The reason for Guillen's sudden lack of words was that the Sox skipper had just spotted Sox legend Luis Aparicio.
Guillen rushed over to Aparicio, a fellow Venezuelan, and hugged the man that has long been one of his mentors and greatest friends. The two shared a brief conversation in Spanish while cameras captured the emotional moment.
Aparicio, a member of the 1959 Go-Go Sox, was on hand Saturday to throw out the ceremonial first pitch with Guillen behind the plate for the historic moment.
"I think I'm the first manager to catch a first pitch in the opening game of the World Series," Guillen said with a laugh.
Though Guillen inserted his usual humor about the first pitch, he wasn't shy about the emotions that he was feeling in having one of his fellow Venezuelan legends beside him on one of the biggest days in Sox history.
"Having him here today, he was also here for Opening Day in my first year, it's a real special day for me and my country," Guillen said. "He's one of the reasons why I played the game. I played all my life because of him."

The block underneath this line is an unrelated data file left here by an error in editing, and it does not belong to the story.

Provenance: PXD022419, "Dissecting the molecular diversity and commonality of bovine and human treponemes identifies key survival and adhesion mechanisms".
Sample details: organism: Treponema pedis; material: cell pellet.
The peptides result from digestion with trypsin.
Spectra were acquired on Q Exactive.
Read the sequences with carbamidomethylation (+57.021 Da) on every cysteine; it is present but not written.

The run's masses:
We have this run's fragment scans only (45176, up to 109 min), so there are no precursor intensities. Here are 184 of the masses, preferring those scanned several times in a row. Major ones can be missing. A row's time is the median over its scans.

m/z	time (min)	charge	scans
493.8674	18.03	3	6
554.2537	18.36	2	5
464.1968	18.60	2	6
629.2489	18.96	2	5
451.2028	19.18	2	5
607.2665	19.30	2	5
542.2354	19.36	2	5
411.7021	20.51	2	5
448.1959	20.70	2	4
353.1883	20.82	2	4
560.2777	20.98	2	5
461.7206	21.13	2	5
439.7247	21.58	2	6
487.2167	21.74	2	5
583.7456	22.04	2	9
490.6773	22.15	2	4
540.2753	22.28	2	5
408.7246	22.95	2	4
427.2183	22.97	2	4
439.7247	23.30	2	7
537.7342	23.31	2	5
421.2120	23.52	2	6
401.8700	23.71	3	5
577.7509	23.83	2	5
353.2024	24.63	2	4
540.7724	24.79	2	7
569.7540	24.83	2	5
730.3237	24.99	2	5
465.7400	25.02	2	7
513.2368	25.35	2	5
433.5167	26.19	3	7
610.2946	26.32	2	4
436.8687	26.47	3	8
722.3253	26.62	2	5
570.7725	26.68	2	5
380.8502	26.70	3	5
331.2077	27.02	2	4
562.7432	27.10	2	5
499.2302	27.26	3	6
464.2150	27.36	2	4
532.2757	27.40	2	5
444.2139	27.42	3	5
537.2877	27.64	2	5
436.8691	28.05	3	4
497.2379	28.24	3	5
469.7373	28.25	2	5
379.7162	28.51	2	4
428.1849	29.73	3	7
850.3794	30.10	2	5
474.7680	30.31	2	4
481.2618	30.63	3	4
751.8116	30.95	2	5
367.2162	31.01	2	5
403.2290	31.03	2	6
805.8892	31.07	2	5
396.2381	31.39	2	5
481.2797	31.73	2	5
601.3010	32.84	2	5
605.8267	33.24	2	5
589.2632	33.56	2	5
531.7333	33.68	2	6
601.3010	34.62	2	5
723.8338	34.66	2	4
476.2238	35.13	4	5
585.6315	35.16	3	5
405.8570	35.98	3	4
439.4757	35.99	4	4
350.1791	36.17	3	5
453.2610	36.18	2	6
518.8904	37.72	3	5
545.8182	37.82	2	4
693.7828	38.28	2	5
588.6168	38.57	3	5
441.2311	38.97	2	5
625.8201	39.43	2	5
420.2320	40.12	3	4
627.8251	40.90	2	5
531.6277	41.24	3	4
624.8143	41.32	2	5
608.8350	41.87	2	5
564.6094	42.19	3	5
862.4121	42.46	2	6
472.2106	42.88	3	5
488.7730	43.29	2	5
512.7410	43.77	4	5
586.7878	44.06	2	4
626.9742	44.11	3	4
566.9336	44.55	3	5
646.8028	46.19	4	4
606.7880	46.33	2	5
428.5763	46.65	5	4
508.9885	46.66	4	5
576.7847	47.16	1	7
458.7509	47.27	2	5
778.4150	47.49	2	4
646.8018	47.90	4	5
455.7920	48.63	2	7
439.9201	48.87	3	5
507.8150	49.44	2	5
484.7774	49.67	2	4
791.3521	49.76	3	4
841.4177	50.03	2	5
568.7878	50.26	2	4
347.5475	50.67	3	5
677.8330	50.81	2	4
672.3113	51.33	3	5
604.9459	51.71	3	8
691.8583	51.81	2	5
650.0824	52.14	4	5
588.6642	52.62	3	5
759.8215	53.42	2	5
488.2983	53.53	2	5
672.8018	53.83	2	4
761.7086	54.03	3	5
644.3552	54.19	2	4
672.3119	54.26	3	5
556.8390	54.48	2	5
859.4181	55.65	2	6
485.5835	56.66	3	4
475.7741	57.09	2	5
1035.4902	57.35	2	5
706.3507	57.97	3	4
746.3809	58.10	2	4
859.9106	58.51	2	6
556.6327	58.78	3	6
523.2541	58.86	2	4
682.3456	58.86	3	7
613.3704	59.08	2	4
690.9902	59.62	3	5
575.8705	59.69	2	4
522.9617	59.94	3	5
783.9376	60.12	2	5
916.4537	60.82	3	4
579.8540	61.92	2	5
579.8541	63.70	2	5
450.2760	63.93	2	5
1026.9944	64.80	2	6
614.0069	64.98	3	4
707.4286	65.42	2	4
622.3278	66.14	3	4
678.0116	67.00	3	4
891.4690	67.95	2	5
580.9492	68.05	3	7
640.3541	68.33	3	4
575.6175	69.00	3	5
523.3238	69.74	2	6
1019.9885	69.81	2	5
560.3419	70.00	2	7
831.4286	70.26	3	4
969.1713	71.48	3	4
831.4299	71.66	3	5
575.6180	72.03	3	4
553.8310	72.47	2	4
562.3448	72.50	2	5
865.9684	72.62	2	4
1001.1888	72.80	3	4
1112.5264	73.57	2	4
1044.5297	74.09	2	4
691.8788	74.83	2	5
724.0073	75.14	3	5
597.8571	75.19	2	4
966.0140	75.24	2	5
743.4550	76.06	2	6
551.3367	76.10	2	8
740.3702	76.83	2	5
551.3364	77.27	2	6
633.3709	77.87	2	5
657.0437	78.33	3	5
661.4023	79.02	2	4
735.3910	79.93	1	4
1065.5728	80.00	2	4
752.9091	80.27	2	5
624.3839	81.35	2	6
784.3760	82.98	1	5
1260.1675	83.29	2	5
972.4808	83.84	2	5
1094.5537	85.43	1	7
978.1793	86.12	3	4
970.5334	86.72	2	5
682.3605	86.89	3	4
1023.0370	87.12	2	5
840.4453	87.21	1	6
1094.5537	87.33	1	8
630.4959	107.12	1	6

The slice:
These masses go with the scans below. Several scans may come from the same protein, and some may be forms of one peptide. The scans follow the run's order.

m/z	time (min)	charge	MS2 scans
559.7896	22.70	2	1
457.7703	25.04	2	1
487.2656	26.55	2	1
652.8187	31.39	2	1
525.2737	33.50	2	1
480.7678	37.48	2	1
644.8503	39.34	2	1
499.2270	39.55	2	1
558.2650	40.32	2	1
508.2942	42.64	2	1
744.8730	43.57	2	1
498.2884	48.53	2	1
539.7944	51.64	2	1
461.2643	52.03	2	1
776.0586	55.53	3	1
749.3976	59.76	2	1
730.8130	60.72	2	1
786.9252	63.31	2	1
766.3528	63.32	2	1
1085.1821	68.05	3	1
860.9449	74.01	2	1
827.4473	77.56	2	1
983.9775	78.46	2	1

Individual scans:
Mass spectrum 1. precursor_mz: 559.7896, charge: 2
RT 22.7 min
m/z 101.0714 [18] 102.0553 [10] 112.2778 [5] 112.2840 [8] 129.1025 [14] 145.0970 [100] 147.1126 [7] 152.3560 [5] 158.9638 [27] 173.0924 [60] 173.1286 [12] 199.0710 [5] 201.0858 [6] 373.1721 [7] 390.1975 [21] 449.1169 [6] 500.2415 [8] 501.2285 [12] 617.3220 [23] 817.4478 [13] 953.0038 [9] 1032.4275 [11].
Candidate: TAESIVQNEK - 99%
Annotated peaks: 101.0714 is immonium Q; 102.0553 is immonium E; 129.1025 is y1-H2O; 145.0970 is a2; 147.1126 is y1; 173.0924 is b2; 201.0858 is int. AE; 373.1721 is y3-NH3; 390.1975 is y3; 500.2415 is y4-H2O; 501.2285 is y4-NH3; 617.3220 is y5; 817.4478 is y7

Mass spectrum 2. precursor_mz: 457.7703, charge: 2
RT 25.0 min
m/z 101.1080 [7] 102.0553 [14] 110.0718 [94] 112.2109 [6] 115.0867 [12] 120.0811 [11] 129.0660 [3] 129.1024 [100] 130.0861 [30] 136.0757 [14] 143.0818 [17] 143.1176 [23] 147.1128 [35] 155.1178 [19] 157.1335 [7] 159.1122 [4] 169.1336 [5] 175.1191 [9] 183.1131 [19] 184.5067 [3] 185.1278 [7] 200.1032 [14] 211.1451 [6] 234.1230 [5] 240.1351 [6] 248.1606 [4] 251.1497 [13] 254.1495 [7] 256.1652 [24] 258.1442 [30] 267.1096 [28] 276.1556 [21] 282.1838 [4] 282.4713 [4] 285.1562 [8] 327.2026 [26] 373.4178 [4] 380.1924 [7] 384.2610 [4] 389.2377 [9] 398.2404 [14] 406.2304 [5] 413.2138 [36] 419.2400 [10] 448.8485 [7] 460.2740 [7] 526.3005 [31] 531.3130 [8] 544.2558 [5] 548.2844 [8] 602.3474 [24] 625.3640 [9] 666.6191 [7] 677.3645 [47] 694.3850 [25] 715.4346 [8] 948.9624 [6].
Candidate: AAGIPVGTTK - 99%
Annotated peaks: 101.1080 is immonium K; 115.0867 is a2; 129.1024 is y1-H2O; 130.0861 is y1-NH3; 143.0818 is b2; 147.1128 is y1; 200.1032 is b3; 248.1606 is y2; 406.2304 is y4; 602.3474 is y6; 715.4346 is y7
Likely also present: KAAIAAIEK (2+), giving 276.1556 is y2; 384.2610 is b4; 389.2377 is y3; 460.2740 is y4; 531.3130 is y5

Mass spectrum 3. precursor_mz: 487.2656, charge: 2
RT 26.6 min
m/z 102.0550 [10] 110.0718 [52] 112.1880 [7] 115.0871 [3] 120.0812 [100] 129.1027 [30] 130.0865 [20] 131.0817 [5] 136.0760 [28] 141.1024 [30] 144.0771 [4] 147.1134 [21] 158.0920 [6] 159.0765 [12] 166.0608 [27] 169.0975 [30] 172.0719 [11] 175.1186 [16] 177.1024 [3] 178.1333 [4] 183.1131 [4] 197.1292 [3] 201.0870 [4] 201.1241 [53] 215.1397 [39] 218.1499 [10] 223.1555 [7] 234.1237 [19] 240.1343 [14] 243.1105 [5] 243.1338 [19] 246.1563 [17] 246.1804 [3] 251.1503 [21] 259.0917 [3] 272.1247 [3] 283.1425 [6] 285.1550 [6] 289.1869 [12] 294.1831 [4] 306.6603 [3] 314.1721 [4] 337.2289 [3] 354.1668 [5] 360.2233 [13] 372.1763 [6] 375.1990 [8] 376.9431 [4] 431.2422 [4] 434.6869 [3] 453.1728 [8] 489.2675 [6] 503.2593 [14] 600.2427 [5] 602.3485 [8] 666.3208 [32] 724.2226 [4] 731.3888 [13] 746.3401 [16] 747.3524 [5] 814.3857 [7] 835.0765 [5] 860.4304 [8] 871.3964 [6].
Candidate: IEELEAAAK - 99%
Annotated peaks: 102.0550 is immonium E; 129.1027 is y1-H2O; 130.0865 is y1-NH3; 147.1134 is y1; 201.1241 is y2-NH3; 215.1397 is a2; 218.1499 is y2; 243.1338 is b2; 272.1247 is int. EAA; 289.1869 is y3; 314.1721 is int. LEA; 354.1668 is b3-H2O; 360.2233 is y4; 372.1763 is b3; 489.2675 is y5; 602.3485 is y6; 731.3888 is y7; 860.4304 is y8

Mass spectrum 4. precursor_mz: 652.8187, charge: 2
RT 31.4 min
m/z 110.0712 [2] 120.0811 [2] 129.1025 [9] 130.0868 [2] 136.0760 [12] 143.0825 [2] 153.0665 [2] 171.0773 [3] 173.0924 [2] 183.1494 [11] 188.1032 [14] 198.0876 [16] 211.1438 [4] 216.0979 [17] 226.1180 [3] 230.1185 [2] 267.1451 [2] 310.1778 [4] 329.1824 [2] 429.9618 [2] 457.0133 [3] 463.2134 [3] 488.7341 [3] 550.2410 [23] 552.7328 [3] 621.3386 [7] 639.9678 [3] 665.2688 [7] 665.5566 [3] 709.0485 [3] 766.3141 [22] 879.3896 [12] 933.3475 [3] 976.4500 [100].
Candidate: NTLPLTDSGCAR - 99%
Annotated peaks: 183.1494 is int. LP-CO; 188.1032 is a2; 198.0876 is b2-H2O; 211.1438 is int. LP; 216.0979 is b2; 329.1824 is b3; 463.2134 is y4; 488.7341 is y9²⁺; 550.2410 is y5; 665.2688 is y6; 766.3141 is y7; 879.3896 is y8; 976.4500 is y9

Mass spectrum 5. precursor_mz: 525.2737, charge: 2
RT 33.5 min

Known as one of the best players to come out of Venezuela, Aparicio's name is also synonymous with the White Sox. Aparicio spent 10 seasons with Chicago, earning numerous awards during that span, including Rookie of the Year honors in 1956 and seven Gold Gloves at shortstop.
Being in Chicago for the first World Series since the one he participated in as a player in 1959, Aparicio felt the excitement around the city, but more than anything understood the excitement that Guillen has generated for the fans from Venezuela.
"All the people are crazy about it in Venezuela," Aparicio said. "Just yesterday I was reading the paper about the fans and they will be so happy. I think Ozzie is doing a tremendous job."
It may have been an honor for Guillen to hear such accolades from Aparicio, but the White Sox manager was really taken aback when he was presented with an honor in Aparicio's name.
During Guillen's pregame press conference, White Sox chairman Jerry Reinsdorf and Aparicio presented the White Sox manager with a Luis Aparicio Award from the people of Venezuela to honor Guillen's accomplishments in managing the White Sox.
Hearing his name in the same breath as Aparicio's was something that meant a lot to Guillen, but the skipper still feels that he pales in comparison to the legend of Aparicio in their native country.
"I think he's the best player ever to come from my country," Guillen said. "Just to know him is an honor."
Kelly Thesier is a contributor to MLB.com. This story was not subject to the approval of Major League Baseball or its clubs.